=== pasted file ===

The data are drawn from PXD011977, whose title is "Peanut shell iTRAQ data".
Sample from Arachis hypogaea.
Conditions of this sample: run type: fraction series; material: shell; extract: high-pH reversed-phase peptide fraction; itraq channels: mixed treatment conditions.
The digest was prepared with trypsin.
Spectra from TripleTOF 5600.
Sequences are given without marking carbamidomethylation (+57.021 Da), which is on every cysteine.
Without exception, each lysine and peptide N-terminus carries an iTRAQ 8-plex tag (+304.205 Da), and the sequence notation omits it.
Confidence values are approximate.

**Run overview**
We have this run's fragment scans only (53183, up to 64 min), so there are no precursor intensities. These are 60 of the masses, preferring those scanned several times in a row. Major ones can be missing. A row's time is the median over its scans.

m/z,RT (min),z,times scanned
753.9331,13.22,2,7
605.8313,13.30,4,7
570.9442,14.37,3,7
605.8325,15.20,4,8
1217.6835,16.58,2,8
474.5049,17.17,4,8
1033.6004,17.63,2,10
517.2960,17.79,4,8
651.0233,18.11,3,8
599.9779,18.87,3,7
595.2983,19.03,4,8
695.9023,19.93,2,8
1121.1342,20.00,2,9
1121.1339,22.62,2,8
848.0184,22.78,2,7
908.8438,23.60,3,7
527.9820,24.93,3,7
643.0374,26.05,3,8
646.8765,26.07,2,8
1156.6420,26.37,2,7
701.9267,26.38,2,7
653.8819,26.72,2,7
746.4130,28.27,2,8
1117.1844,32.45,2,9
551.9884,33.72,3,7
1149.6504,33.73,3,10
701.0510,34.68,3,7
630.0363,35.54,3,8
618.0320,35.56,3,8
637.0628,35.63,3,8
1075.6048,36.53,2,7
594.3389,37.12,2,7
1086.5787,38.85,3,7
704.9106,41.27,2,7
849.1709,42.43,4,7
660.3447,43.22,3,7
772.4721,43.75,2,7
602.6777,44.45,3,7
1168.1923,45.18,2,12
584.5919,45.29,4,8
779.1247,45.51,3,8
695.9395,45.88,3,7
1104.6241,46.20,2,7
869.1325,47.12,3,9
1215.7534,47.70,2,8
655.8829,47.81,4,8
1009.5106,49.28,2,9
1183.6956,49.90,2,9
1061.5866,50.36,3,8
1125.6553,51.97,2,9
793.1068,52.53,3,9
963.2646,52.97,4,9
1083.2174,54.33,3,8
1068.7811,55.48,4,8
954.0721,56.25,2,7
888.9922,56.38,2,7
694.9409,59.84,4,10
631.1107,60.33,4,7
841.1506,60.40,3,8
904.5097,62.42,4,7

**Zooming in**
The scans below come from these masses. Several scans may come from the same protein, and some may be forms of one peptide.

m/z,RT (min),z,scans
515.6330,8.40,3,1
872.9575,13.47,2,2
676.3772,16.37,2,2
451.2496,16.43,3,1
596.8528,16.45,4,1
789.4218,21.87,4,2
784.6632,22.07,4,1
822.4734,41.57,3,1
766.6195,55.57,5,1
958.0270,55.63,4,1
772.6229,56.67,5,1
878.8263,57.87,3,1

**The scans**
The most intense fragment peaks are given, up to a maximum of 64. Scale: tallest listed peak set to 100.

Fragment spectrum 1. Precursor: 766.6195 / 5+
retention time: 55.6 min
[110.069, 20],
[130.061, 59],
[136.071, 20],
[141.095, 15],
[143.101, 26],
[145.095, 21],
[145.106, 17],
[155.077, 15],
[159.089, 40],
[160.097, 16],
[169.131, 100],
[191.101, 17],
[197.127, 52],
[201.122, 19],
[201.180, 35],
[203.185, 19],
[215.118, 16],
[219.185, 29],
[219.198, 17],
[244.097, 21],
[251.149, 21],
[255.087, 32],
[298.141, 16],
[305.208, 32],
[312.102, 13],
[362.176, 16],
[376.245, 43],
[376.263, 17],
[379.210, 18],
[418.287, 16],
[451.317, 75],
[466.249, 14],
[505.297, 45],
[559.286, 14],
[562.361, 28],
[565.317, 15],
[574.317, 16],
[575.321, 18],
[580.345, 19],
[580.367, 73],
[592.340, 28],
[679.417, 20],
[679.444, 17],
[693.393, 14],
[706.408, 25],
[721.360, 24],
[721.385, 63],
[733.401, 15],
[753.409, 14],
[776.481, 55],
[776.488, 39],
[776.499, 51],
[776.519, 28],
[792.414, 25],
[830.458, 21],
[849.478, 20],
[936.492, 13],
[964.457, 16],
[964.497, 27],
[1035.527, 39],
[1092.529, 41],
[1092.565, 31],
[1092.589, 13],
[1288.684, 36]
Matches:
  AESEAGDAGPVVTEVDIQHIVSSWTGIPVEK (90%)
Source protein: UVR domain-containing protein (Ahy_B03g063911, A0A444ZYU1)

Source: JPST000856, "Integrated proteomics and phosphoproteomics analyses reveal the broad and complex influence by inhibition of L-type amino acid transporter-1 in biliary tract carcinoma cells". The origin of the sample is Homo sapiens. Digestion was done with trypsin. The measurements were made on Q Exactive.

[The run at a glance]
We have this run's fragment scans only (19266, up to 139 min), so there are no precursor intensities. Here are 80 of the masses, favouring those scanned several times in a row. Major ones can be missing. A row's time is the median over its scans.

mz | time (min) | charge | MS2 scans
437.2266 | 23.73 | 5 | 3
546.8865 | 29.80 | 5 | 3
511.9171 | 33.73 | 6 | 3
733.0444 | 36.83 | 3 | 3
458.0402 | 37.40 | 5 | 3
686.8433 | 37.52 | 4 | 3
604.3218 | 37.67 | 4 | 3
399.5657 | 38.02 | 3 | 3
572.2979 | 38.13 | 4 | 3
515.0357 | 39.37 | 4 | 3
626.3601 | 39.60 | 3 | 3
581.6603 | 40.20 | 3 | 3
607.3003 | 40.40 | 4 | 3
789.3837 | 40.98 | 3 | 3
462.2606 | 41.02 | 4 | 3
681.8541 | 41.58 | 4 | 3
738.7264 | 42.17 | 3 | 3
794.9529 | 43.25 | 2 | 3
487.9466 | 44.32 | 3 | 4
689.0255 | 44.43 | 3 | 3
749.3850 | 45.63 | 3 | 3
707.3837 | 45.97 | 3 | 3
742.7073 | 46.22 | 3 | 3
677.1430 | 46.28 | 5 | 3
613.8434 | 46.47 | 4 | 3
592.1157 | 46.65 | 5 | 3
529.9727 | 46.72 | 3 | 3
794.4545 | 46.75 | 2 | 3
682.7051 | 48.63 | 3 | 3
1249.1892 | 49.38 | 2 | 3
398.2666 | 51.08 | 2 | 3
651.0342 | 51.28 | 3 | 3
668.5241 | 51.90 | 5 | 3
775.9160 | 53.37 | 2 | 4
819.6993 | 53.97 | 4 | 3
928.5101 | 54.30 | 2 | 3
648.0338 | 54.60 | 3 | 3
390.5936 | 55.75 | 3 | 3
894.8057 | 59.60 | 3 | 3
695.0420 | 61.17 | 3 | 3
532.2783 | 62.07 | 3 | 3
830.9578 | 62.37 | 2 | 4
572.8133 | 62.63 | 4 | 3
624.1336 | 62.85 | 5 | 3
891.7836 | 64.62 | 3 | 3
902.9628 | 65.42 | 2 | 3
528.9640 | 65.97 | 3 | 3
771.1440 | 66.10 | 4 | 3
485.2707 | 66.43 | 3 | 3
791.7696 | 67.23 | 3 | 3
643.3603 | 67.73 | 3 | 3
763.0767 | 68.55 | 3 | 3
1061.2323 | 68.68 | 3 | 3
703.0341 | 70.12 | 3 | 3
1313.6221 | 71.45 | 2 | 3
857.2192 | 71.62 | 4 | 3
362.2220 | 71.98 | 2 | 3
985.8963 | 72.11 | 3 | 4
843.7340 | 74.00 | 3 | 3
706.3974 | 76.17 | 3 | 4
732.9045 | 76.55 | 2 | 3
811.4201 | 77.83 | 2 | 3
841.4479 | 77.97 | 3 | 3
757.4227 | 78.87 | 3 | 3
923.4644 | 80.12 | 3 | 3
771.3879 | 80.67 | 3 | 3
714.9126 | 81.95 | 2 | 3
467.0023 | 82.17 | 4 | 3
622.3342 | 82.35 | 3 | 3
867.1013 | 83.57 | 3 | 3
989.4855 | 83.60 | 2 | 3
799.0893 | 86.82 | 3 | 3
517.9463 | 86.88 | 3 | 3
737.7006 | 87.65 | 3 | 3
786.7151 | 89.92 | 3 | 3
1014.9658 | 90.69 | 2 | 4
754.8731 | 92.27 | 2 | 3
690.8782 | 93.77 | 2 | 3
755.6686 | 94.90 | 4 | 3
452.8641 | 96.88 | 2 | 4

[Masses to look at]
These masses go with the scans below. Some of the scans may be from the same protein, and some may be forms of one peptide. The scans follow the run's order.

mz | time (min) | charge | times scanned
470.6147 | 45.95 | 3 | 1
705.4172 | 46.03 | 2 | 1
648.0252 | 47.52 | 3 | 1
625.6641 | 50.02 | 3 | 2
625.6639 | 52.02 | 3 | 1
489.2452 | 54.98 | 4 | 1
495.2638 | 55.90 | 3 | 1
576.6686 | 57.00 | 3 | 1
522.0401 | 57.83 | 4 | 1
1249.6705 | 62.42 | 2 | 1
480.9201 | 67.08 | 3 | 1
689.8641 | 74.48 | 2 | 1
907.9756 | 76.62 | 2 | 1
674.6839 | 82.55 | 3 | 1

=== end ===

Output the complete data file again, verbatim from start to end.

The data are drawn from PXD011977, whose title is "Peanut shell iTRAQ data".
Sample from Arachis hypogaea.
Conditions of this sample: run type: fraction series; material: shell; extract: high-pH reversed-phase peptide fraction; itraq channels: mixed treatment conditions.
The digest was prepared with trypsin.
Spectra from TripleTOF 5600.
Sequences are given without marking carbamidomethylation (+57.021 Da), which is on every cysteine.
Without exception, each lysine and peptide N-terminus carries an iTRAQ 8-plex tag (+304.205 Da), and the sequence notation omits it.
Confidence values are approximate.

**Run overview**
We have this run's fragment scans only (53183, up to 64 min), so there are no precursor intensities. These are 60 of the masses, preferring those scanned several times in a row. Major ones can be missing. A row's time is the median over its scans.

m/z,RT (min),z,times scanned
753.9331,13.22,2,7
605.8313,13.30,4,7
570.9442,14.37,3,7
605.8325,15.20,4,8
1217.6835,16.58,2,8
474.5049,17.17,4,8
1033.6004,17.63,2,10
517.2960,17.79,4,8
651.0233,18.11,3,8
599.9779,18.87,3,7
595.2983,19.03,4,8
695.9023,19.93,2,8
1121.1342,20.00,2,9
1121.1339,22.62,2,8
848.0184,22.78,2,7
908.8438,23.60,3,7
527.9820,24.93,3,7
643.0374,26.05,3,8
646.8765,26.07,2,8
1156.6420,26.37,2,7
701.9267,26.38,2,7
653.8819,26.72,2,7
746.4130,28.27,2,8
1117.1844,32.45,2,9
551.9884,33.72,3,7
1149.6504,33.73,3,10
701.0510,34.68,3,7
630.0363,35.54,3,8
618.0320,35.56,3,8
637.0628,35.63,3,8
1075.6048,36.53,2,7
594.3389,37.12,2,7
1086.5787,38.85,3,7
704.9106,41.27,2,7
849.1709,42.43,4,7
660.3447,43.22,3,7
772.4721,43.75,2,7
602.6777,44.45,3,7
1168.1923,45.18,2,12
584.5919,45.29,4,8
779.1247,45.51,3,8
695.9395,45.88,3,7
1104.6241,46.20,2,7
869.1325,47.12,3,9
1215.7534,47.70,2,8
655.8829,47.81,4,8
1009.5106,49.28,2,9
1183.6956,49.90,2,9
1061.5866,50.36,3,8
1125.6553,51.97,2,9
793.1068,52.53,3,9
963.2646,52.97,4,9
1083.2174,54.33,3,8
1068.7811,55.48,4,8
954.0721,56.25,2,7
888.9922,56.38,2,7
694.9409,59.84,4,10
631.1107,60.33,4,7
841.1506,60.40,3,8
904.5097,62.42,4,7

**Zooming in**
The scans below come from these masses. Several scans may come from the same protein, and some may be forms of one peptide.

m/z,RT (min),z,scans
515.6330,8.40,3,1
872.9575,13.47,2,2
676.3772,16.37,2,2
451.2496,16.43,3,1
596.8528,16.45,4,1
789.4218,21.87,4,2
784.6632,22.07,4,1
822.4734,41.57,3,1
766.6195,55.57,5,1
958.0270,55.63,4,1
772.6229,56.67,5,1
878.8263,57.87,3,1

**The scans**
The most intense fragment peaks are given, up to a maximum of 64. Scale: tallest listed peak set to 100.

Fragment spectrum 1. Precursor: 766.6195 / 5+
retention time: 55.6 min
[110.069, 20],
[130.061, 59],
[136.071, 20],
[141.095, 15],
[143.101, 26],
[145.095, 21],
[145.106, 17],
[155.077, 15],
[159.089, 40],
[160.097, 16],
[169.131, 100],
[191.101, 17],
[197.127, 52],
[201.122, 19],
[201.180, 35],
[203.185, 19],
[215.118, 16],
[219.185, 29],
[219.198, 17],
[244.097, 21],
[251.149, 21],
[255.087, 32],
[298.141, 16],
[305.208, 32],
[312.102, 13],
[362.176, 16],
[376.245, 43],
[376.263, 17],
[379.210, 18],
[418.287, 16],
[451.317, 75],
[466.249, 14],
[505.297, 45],
[559.286, 14],
[562.361, 28],
[565.317, 15],
[574.317, 16],
[575.321, 18],
[580.345, 19],
[580.367, 73],
[592.340, 28],
[679.417, 20],
[679.444, 17],
[693.393, 14],
[706.408, 25],
[721.360, 24],
[721.385, 63],
[733.401, 15],
[753.409, 14],
[776.481, 55],
[776.488, 39],
[776.499, 51],
[776.519, 28],
[792.414, 25],
[830.458, 21],
[849.478, 20],
[936.492, 13],
[964.457, 16],
[964.497, 27],
[1035.527, 39],
[1092.529, 41],
[1092.565, 31],
[1092.589, 13],
[1288.684, 36]
Matches:
  AESEAGDAGPVVTEVDIQHIVSSWTGIPVEK (90%)
Source protein: UVR domain-containing protein (Ahy_B03g063911, A0A444ZYU1)

Source: JPST000856, "Integrated proteomics and phosphoproteomics analyses reveal the broad and complex influence by inhibition of L-type amino acid transporter-1 in biliary tract carcinoma cells". The origin of the sample is Homo sapiens. Digestion was done with trypsin. The measurements were made on Q Exactive.

[The run at a glance]
We have this run's fragment scans only (19266, up to 139 min), so there are no precursor intensities. Here are 80 of the masses, favouring those scanned several times in a row. Major ones can be missing. A row's time is the median over its scans.

mz | time (min) | charge | MS2 scans
437.2266 | 23.73 | 5 | 3
546.8865 | 29.80 | 5 | 3
511.9171 | 33.73 | 6 | 3
733.0444 | 36.83 | 3 | 3
458.0402 | 37.40 | 5 | 3
686.8433 | 37.52 | 4 | 3
604.3218 | 37.67 | 4 | 3
399.5657 | 38.02 | 3 | 3
572.2979 | 38.13 | 4 | 3
515.0357 | 39.37 | 4 | 3
626.3601 | 39.60 | 3 | 3
581.6603 | 40.20 | 3 | 3
607.3003 | 40.40 | 4 | 3
789.3837 | 40.98 | 3 | 3
462.2606 | 41.02 | 4 | 3
681.8541 | 41.58 | 4 | 3
738.7264 | 42.17 | 3 | 3
794.9529 | 43.25 | 2 | 3
487.9466 | 44.32 | 3 | 4
689.0255 | 44.43 | 3 | 3
749.3850 | 45.63 | 3 | 3
707.3837 | 45.97 | 3 | 3
742.7073 | 46.22 | 3 | 3
677.1430 | 46.28 | 5 | 3
613.8434 | 46.47 | 4 | 3
592.1157 | 46.65 | 5 | 3
529.9727 | 46.72 | 3 | 3
794.4545 | 46.75 | 2 | 3
682.7051 | 48.63 | 3 | 3
1249.1892 | 49.38 | 2 | 3
398.2666 | 51.08 | 2 | 3
651.0342 | 51.28 | 3 | 3
668.5241 | 51.90 | 5 | 3
775.9160 | 53.37 | 2 | 4
819.6993 | 53.97 | 4 | 3
928.5101 | 54.30 | 2 | 3
648.0338 | 54.60 | 3 | 3
390.5936 | 55.75 | 3 | 3
894.8057 | 59.60 | 3 | 3
695.0420 | 61.17 | 3 | 3
532.2783 | 62.07 | 3 | 3
830.9578 | 62.37 | 2 | 4
572.8133 | 62.63 | 4 | 3
624.1336 | 62.85 | 5 | 3
891.7836 | 64.62 | 3 | 3
902.9628 | 65.42 | 2 | 3
528.9640 | 65.97 | 3 | 3
771.1440 | 66.10 | 4 | 3
485.2707 | 66.43 | 3 | 3
791.7696 | 67.23 | 3 | 3
643.3603 | 67.73 | 3 | 3
763.0767 | 68.55 | 3 | 3
1061.2323 | 68.68 | 3 | 3
703.0341 | 70.12 | 3 | 3
1313.6221 | 71.45 | 2 | 3
857.2192 | 71.62 | 4 | 3
362.2220 | 71.98 | 2 | 3
985.8963 | 72.11 | 3 | 4
843.7340 | 74.00 | 3 | 3
706.3974 | 76.17 | 3 | 4
732.9045 | 76.55 | 2 | 3
811.4201 | 77.83 | 2 | 3
841.4479 | 77.97 | 3 | 3
757.4227 | 78.87 | 3 | 3
923.4644 | 80.12 | 3 | 3
771.3879 | 80.67 | 3 | 3
714.9126 | 81.95 | 2 | 3
467.0023 | 82.17 | 4 | 3
622.3342 | 82.35 | 3 | 3
867.1013 | 83.57 | 3 | 3
989.4855 | 83.60 | 2 | 3
799.0893 | 86.82 | 3 | 3
517.9463 | 86.88 | 3 | 3
737.7006 | 87.65 | 3 | 3
786.7151 | 89.92 | 3 | 3
1014.9658 | 90.69 | 2 | 4
754.8731 | 92.27 | 2 | 3
690.8782 | 93.77 | 2 | 3
755.6686 | 94.90 | 4 | 3
452.8641 | 96.88 | 2 | 4

[Masses to look at]
These masses go with the scans below. Some of the scans may be from the same protein, and some may be forms of one peptide. The scans follow the run's order.

mz | time (min) | charge | times scanned
470.6147 | 45.95 | 3 | 1
705.4172 | 46.03 | 2 | 1
648.0252 | 47.52 | 3 | 1
625.6641 | 50.02 | 3 | 2
625.6639 | 52.02 | 3 | 1
489.2452 | 54.98 | 4 | 1
495.2638 | 55.90 | 3 | 1
576.6686 | 57.00 | 3 | 1
522.0401 | 57.83 | 4 | 1
1249.6705 | 62.42 | 2 | 1
480.9201 | 67.08 | 3 | 1
689.8641 | 74.48 | 2 | 1
907.9756 | 76.62 | 2 | 1
674.6839 | 82.55 | 3 | 1